# Principle of Operation

Doppler Systems’ direction finders use the principle of operation – the Doppler Effect – first described by physicist Christian Doppler in 1842.  Doppler discovered that frequencies increase as two objects move toward each other. However, they decrease as they move away from each other.  A rotating antenna achieves the motion of one object relative to another in the radio frequency spectrum. As the antenna moves toward the signal source, the received frequency increases. As it moves away from the signal source, it decreases. For example, see the following illustration.

As a result, the received signal modulates at the frequency of antenna rotation.  Applying the modulated RF signal to the input of a narrow band FM receiver produces a tone at the audio output of the receiver at the antenna rotation frequency (sometimes called the commutation or sweep frequency). This tone superimposes on the normal audio output. The phase of the tone (relative to the clock reference used to sweep or rotate the antenna) is the bearing angle. The direction finder processes this audio signal to calculate and display the bearing angle.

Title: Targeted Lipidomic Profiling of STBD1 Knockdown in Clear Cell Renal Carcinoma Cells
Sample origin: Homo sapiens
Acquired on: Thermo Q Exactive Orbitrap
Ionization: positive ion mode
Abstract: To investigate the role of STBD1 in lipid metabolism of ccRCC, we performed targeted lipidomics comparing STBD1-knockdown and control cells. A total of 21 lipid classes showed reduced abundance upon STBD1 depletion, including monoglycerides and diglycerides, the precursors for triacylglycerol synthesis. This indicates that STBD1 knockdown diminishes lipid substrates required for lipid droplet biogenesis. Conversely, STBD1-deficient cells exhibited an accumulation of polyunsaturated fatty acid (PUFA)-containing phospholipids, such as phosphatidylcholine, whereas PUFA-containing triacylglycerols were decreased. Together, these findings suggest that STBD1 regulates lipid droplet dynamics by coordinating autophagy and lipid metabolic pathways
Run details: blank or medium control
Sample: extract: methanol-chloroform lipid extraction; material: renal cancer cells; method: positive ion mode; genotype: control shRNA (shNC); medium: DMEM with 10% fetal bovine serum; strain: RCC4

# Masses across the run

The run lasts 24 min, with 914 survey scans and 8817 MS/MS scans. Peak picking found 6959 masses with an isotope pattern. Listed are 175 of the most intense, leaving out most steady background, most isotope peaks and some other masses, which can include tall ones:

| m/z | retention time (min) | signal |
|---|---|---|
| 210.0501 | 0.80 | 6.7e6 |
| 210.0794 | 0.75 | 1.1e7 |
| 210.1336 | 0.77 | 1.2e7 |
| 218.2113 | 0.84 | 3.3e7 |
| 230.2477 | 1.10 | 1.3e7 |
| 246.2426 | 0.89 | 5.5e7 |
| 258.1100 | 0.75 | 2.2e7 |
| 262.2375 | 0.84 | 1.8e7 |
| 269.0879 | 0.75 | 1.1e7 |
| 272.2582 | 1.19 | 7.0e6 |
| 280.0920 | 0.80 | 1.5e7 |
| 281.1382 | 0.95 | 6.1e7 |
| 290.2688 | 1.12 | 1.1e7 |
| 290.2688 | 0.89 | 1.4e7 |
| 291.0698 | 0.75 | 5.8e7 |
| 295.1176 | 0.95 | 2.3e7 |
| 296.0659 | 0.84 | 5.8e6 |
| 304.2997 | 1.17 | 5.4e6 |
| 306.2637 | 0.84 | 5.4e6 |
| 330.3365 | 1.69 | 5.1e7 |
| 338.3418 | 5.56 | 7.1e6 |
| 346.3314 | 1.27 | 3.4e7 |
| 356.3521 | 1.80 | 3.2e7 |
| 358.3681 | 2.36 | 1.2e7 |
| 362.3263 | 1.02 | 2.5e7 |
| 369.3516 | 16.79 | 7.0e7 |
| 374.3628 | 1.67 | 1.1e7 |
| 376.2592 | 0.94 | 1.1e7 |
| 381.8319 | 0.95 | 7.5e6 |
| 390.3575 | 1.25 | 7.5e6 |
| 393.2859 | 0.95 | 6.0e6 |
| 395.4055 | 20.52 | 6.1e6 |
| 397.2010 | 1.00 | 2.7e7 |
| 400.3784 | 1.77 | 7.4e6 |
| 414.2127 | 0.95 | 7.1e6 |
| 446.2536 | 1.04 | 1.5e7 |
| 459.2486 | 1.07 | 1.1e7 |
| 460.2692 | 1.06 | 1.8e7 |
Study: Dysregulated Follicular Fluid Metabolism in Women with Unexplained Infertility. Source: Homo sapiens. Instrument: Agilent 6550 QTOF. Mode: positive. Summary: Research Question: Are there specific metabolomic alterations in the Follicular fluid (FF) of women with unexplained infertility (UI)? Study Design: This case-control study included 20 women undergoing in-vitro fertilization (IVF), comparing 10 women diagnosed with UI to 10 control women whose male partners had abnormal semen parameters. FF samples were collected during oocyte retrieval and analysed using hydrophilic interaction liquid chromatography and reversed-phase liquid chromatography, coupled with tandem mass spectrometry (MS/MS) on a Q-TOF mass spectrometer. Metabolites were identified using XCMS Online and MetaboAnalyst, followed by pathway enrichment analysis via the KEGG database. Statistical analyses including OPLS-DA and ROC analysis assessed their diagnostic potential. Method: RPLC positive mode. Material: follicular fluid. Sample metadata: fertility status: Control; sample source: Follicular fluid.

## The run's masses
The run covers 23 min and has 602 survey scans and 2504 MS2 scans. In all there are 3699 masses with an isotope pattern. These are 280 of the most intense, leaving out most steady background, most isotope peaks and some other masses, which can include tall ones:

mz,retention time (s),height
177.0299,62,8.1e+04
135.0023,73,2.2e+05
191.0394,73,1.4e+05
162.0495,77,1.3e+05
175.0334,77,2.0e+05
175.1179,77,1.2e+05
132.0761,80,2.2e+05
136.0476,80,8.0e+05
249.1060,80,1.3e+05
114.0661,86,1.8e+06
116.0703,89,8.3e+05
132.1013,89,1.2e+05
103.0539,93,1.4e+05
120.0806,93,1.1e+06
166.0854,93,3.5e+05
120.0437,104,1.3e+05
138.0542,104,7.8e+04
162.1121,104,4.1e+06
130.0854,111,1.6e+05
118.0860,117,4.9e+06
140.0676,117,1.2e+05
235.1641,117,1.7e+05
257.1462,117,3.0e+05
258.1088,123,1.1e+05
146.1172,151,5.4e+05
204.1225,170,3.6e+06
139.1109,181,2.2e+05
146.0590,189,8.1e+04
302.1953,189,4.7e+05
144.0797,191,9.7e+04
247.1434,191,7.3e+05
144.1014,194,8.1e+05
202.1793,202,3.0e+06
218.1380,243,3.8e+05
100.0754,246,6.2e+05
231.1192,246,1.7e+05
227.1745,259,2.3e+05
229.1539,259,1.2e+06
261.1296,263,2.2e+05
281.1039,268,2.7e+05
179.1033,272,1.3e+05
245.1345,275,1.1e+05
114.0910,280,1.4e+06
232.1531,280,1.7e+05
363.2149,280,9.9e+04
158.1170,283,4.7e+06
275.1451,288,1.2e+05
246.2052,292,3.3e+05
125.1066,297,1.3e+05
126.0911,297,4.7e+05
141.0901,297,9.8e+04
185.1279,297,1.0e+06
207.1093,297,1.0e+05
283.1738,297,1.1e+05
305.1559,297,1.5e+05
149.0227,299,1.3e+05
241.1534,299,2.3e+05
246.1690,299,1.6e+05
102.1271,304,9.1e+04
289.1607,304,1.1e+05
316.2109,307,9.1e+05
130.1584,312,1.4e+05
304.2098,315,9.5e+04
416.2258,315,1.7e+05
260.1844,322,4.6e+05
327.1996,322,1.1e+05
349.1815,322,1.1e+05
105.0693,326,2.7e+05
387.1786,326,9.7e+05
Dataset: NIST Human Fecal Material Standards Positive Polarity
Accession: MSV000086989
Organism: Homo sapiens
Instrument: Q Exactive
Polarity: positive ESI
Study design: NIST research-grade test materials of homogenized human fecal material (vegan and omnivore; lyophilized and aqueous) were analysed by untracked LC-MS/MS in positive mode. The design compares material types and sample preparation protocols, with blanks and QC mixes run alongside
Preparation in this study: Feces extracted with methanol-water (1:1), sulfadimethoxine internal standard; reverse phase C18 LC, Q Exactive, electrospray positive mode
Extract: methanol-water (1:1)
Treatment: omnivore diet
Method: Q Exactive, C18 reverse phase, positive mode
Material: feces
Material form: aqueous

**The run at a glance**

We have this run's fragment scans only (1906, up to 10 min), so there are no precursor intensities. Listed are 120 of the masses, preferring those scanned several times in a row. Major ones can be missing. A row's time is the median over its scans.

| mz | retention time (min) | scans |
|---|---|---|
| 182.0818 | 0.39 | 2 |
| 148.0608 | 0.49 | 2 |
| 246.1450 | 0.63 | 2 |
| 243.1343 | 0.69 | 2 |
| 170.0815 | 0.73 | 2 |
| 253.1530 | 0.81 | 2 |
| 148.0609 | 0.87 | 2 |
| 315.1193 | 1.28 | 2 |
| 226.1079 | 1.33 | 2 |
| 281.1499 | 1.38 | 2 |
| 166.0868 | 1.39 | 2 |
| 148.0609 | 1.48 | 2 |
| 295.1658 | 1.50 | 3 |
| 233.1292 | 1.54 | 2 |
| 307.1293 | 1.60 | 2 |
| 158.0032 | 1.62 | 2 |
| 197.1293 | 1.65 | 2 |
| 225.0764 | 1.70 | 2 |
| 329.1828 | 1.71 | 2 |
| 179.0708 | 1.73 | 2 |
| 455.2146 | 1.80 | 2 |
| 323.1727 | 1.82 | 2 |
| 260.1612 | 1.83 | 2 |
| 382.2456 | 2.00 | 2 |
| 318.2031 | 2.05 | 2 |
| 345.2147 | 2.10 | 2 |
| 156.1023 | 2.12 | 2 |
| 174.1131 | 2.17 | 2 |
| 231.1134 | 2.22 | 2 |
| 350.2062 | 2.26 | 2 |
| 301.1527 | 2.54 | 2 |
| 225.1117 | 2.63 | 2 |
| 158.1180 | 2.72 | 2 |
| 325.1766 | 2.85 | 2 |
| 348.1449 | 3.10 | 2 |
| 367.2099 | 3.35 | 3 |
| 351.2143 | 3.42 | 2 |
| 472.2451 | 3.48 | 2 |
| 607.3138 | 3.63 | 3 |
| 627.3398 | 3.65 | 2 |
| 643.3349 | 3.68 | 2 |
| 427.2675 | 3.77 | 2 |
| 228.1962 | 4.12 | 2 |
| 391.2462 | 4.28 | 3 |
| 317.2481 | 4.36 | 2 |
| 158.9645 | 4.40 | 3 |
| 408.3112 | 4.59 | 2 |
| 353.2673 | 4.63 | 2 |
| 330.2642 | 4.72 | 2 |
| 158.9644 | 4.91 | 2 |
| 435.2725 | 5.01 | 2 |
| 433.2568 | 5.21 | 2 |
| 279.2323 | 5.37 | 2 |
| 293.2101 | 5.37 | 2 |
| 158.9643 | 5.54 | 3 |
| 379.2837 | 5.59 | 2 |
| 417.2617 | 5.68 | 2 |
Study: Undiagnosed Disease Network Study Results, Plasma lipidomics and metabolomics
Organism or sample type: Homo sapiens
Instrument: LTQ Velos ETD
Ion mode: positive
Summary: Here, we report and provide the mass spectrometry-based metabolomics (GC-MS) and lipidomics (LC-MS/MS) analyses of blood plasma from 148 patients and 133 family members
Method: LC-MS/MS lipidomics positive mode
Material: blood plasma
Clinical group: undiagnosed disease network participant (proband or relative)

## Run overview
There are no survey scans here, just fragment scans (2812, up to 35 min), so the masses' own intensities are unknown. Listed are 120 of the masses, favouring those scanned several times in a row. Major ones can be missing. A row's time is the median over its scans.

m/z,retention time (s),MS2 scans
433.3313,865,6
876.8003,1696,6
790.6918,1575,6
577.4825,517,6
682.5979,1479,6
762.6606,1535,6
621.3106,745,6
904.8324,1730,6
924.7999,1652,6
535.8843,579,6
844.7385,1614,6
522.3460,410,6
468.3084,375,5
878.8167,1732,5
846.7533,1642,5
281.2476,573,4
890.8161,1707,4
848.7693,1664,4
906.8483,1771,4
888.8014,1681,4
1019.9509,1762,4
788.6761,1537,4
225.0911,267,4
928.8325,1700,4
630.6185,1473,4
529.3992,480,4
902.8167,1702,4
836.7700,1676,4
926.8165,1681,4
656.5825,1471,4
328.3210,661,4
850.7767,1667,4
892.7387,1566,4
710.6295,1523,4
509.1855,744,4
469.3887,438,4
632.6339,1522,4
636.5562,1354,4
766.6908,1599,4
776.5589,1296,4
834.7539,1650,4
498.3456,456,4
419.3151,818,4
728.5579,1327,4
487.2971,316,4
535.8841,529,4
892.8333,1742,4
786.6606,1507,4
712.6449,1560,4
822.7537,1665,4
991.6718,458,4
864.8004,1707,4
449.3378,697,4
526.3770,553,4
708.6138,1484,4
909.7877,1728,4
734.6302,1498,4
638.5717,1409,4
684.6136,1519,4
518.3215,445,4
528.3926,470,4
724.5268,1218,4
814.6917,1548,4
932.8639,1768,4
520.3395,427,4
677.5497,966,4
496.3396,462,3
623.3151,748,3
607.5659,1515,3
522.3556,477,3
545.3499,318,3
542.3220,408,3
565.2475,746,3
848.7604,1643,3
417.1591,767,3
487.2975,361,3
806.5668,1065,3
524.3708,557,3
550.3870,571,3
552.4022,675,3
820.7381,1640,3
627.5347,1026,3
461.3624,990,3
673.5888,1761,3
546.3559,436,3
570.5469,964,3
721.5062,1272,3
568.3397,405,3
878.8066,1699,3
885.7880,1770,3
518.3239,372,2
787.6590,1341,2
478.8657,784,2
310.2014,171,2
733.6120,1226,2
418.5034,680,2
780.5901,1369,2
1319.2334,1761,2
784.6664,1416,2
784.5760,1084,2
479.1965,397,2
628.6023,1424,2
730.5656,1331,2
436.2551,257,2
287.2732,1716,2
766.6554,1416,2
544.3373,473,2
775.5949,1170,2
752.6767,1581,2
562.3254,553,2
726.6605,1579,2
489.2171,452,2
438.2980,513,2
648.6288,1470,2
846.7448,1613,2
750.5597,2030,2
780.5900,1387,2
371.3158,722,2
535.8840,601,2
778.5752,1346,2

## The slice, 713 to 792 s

In order to produce a usable signal, the rotational rate of the antenna must rotate at greater than 20,000 rpm.  Clearly this rate of rotation is impractical. Instead several antennas (usually 4, 8, or 16) are arranged in a circle and electronically rotated.  Direction finders using this principle of operation are sometimes referred to as pseudo-Doppler or synthetic Doppler.

## Understanding Circuits in the Doppler Principle of Operation

Doppler Systems also arranges direction finders in a circular array connecting to a combining (or “summer) circuit. The summer combines the antenna signals to simulate the continuous rotation of a single antenna element about the axis of symmetry of the antenna array.

Applying the modulated RF signal to the input of a narrow band fm receiver produces a tone at the audio output of the receiver at the antenna rotation frequency. Two other names are the “commutation” or “sweep frequency”. This tone superimposes on the normal audio output. The phase of the tone (relative to the clock reference that sweeps or rotates the antenna) is the bearing angle. Thus, the direction finder processes this audio signal to calculate and display the bearing angle.

For example, a simplified diagram of the Doppler principle of operation appears below.